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Green Tea Antioxidant Properties

  • Synopsis: Published: 2009-06-21 (Rev. 2011-02-14) - Scientific studies indicate that green tea may be a helpful antioxidant for many health conditions. For further information pertaining to this article contact: Disabled World.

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An Italian study found that while green tea was six times more potent in inhibiting lipid peroxidation in vitro, when healthy human subjects ingested the same amount of either black or green tea, the plasma antioxidant capacity (expressed as TRAP, or total radical-trapping antioxidant parameter) was similar in both groups.

The Ingredients of a Green Tea Leaf

Tea leaves contain the following nutrients and substances:

catechin
caffeine
the amino acid theanine
butyric acid
Vitamins A, B1, B2, B3, C, E, F, P, & U
chlorophyll
minerals
pectin
saccharides
saponin.

The nature of these ingredients change based on how tea is processed.

More limited processing, such as steaming in the case of white and green tea, retains more of these nutrients and is the basis for the health claims made related to these teas. Roasting and fermenting black teas, and even some types of green teas, can damage the bioactive substances in the tea leaf.

Antioxidant Properties of Tea

An Italian study found that while green tea was six times more potent in inhibiting lipid peroxidation in vitro, when healthy human subjects ingested the same amount of either black or green tea, the plasma antioxidant capacity (expressed as TRAP, or total radical-trapping antioxidant parameter) was similar in both groups.

The increase in plasma antioxidant capacity was quite rapid, peaking at 30-50 minutes. This indicates that the most bioactive antioxidant compounds are quickly absorbed in the upper part of the gastrointestinal system.

The active ingredient in green tea, catechin, has also been found to outperform Vitamin C and beta-carotene ten times in scavenging the alkyl peroxyl radical. One study found green tea polyphenols to be more potent antioxidants than Vitamin C, Vitamin E, rosemary extract, and even curcumin in some systems.

According to the U.S. National Cancer Institute, in laboratory studies using animals, catechins scavenged oxidants before cell damage occurred, reduced the number and size of tumors, and inhibited the growth of cancer cells. White tea is said to be even more effective. However, human studies have proven more contradictory, perhaps due to such factors as variances in diet, environments, and populations.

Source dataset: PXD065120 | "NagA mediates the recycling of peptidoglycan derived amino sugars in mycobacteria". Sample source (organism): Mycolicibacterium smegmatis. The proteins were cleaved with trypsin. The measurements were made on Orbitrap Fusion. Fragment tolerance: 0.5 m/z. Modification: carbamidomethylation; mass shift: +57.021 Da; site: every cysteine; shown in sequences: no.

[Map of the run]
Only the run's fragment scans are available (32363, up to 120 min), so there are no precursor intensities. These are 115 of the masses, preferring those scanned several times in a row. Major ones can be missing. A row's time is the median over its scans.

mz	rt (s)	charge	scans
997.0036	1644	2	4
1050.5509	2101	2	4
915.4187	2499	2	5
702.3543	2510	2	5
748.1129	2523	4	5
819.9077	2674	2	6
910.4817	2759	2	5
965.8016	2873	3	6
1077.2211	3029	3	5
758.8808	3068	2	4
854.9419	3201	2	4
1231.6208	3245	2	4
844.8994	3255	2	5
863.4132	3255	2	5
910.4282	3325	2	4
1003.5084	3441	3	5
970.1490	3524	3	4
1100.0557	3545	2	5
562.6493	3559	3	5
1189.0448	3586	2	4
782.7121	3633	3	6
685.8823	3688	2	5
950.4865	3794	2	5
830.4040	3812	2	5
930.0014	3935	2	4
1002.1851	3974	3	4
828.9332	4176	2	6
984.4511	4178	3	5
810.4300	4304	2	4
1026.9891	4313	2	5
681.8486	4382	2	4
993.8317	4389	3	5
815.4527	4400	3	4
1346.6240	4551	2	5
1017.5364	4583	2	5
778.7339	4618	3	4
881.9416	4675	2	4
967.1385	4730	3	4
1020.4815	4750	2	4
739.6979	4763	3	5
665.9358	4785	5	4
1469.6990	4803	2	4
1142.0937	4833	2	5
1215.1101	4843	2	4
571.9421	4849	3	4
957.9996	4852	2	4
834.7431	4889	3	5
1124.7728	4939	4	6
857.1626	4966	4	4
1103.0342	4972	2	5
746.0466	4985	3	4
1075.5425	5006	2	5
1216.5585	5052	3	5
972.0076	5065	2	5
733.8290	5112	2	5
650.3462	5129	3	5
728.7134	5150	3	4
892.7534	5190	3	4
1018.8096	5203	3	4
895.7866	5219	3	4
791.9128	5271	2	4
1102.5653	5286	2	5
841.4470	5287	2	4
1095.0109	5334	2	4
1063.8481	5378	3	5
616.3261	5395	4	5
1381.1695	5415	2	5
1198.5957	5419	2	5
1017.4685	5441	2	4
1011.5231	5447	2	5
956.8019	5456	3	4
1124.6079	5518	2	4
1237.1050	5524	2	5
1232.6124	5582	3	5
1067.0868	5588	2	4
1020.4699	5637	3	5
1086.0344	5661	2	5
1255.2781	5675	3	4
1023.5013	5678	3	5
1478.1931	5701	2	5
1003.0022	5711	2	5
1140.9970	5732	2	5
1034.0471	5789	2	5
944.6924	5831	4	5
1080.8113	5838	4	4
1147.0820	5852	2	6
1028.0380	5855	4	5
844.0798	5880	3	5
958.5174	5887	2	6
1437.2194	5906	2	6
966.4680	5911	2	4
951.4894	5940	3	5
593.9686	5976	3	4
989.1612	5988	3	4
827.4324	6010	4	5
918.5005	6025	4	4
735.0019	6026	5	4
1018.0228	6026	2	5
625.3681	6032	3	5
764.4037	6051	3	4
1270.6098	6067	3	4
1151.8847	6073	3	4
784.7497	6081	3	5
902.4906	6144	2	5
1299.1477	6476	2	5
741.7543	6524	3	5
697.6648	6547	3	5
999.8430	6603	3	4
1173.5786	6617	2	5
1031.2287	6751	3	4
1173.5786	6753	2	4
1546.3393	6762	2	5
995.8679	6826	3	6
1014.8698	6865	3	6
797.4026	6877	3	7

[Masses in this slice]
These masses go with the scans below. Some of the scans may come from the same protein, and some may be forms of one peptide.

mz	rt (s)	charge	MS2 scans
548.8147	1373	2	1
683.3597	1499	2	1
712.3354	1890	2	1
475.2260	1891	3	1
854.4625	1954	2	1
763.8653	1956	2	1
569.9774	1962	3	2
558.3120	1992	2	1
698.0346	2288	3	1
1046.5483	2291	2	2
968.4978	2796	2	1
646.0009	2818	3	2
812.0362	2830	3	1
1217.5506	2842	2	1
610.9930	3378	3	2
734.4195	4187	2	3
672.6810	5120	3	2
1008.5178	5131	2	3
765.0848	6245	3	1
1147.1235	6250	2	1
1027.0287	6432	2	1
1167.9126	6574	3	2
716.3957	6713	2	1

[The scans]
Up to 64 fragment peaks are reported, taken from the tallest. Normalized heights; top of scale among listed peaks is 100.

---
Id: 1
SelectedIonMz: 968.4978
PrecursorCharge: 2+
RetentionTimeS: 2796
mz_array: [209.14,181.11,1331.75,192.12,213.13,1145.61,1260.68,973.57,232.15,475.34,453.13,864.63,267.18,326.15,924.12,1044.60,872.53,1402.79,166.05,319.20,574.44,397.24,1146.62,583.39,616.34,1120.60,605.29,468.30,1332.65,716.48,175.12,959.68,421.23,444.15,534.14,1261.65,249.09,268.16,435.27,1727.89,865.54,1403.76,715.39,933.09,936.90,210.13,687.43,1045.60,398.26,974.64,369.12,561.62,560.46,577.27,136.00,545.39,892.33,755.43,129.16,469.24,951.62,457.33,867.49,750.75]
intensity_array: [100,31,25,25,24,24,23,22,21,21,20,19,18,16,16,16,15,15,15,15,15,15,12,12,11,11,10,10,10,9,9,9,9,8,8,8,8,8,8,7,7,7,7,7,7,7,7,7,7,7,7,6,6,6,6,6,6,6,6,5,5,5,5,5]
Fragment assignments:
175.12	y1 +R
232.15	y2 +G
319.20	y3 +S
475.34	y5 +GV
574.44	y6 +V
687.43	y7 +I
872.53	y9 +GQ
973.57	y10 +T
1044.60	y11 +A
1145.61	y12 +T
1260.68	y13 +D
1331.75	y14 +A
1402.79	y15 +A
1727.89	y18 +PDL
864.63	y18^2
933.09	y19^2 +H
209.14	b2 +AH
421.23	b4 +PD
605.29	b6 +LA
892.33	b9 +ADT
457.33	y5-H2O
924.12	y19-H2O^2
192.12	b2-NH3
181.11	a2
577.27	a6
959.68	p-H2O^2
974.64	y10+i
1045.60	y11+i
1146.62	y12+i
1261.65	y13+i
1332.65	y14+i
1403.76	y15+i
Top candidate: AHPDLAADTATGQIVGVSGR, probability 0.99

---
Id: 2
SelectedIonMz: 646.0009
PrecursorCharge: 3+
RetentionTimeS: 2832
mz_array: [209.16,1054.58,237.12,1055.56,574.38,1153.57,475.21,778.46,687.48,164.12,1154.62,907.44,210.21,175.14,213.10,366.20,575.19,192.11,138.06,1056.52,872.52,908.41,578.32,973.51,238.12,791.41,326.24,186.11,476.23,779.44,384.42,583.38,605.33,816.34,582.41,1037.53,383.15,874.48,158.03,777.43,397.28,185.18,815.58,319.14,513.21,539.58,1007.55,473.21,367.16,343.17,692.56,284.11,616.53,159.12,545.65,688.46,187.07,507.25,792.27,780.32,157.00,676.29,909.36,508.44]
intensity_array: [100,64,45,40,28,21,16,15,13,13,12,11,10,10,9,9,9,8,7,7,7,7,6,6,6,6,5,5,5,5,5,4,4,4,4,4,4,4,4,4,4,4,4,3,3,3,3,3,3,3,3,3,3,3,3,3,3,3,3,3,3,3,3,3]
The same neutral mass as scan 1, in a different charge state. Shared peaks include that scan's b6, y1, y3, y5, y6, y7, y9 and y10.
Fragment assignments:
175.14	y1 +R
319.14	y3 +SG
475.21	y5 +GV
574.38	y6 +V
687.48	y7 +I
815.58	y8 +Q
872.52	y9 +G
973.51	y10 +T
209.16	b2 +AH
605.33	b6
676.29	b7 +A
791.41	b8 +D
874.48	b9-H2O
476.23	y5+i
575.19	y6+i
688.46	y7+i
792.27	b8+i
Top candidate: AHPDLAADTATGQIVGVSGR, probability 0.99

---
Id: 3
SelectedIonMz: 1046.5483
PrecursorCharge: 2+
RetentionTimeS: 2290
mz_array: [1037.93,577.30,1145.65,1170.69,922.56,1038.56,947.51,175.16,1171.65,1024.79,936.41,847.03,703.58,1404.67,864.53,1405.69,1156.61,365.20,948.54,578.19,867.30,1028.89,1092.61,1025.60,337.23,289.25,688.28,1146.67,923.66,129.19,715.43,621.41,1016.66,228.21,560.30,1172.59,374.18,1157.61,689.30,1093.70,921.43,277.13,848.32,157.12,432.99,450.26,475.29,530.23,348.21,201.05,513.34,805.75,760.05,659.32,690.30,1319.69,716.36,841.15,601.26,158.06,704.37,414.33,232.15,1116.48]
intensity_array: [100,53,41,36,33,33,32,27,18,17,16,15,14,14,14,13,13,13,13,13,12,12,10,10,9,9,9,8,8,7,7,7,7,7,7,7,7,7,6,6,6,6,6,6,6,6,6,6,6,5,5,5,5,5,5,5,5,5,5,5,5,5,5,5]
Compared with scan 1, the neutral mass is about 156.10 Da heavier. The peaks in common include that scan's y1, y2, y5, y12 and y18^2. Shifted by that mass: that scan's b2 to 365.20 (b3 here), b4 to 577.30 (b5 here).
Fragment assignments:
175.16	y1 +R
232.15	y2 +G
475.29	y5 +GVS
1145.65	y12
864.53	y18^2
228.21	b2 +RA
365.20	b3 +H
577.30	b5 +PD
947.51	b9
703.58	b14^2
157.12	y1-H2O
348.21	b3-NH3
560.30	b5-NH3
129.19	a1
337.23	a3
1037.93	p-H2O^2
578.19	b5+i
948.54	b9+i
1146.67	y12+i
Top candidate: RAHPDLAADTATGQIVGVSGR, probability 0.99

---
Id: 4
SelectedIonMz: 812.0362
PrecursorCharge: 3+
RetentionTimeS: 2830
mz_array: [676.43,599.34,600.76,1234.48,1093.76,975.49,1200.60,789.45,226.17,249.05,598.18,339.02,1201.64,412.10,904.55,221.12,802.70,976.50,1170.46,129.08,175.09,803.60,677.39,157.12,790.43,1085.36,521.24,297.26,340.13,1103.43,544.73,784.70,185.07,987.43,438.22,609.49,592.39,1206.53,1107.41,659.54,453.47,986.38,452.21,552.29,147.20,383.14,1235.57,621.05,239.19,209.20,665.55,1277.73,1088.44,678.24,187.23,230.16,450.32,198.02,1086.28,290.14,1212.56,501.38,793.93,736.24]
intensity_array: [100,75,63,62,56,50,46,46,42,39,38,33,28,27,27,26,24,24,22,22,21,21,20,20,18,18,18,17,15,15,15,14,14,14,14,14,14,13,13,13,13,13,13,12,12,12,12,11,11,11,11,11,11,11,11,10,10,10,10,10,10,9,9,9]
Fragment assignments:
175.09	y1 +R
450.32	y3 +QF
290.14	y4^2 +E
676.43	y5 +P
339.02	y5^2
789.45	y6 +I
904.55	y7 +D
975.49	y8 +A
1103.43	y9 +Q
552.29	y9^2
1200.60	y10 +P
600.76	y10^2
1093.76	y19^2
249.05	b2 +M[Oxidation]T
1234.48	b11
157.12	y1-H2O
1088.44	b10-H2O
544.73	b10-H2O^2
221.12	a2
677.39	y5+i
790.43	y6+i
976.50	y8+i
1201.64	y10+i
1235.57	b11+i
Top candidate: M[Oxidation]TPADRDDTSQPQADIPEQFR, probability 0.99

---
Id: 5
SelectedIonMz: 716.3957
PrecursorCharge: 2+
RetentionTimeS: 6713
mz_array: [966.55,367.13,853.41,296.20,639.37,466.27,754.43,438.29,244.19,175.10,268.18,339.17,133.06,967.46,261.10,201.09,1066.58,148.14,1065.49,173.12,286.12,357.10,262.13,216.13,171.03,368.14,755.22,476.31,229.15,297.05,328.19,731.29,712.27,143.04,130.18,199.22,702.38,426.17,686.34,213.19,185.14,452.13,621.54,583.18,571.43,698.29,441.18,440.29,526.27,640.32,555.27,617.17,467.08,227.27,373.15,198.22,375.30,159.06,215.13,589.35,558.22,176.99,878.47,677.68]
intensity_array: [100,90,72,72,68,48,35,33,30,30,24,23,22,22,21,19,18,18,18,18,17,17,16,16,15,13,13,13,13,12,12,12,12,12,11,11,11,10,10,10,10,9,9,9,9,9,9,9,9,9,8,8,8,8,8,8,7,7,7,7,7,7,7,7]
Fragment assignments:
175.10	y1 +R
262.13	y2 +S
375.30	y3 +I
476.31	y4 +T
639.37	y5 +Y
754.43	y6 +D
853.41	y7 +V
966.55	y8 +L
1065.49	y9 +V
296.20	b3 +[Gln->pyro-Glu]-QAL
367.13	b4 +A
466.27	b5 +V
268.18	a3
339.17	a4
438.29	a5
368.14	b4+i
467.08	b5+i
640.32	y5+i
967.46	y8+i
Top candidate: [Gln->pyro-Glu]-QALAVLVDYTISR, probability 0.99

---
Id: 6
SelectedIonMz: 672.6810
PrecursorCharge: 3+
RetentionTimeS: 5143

Some Benefits from Green Tee

Scientific studies indicate that green tea may be helpful for the following health conditions:

Prevents Cavities

Green Tea contains fluorine that helps prevent cavities and strengthens teeth. Green Tea is also said to be able to kill oral bacteria that may cause bad breath.

Studies Relating to Cancer and Green Tea

Breast cancer - A recent Japanese study explored in greater detail the epidemiological findings on green tea's protection against breast cancer.

In this case, women with stage I, II and III breast cancer were assessed in terms of their green tea consumption.

It was found that "pre menopausal women who consumed more green tea had a lower number of lymph node metastases. In postmenopausal women greater consumption of green tea correlated with increased expression of the estrogen and progesterone receptor, which implies more differentiated tumor cells and better prognosis."

Finally, in a seven-year follow it was found that "women with stage I or II cancer who consumed five or more cups of green tea a day had approximately half the recurrence rate of those women who consumed four cups or less."

Researchers at the Department of Surgery, Division of Oncology and. Center for Human Nutrition, University of California found that Inhibition of VEGF transcription appeared to be one of the molecular mechanism(s) involved in the anti-angiogenic effects of green tea, which may contribute to its potential use for breast cancer treatment and/or prevention.

Colorectal cancer - Department of Medicine, Case Western Reserve University researchers found that green tea constituent epigallocatechin-3-gallate inhibits topoisomerase I activity in human colon carcinoma cells.

DNA topoisomerases I and II are essential for cell survival and play critical roles in DNA metabolism and structure. Inhibitors of topoisomerase constitute a novel family of anti-tumor agents with demonstrated clinical activity in human malignancies.

The clinical use of these agents is limited due to severe toxic effects on normal cells. Therefore, there is a need to develop novel, nontoxic topoisomerase inhibitors that have the ability to spare normal cells.

Recent studies have shown that green tea and its major polyphenolic constituent, epigallocatechin-3-gallate (EGCG), impart growth inhibitory responses to cancer cells but not to normal cells.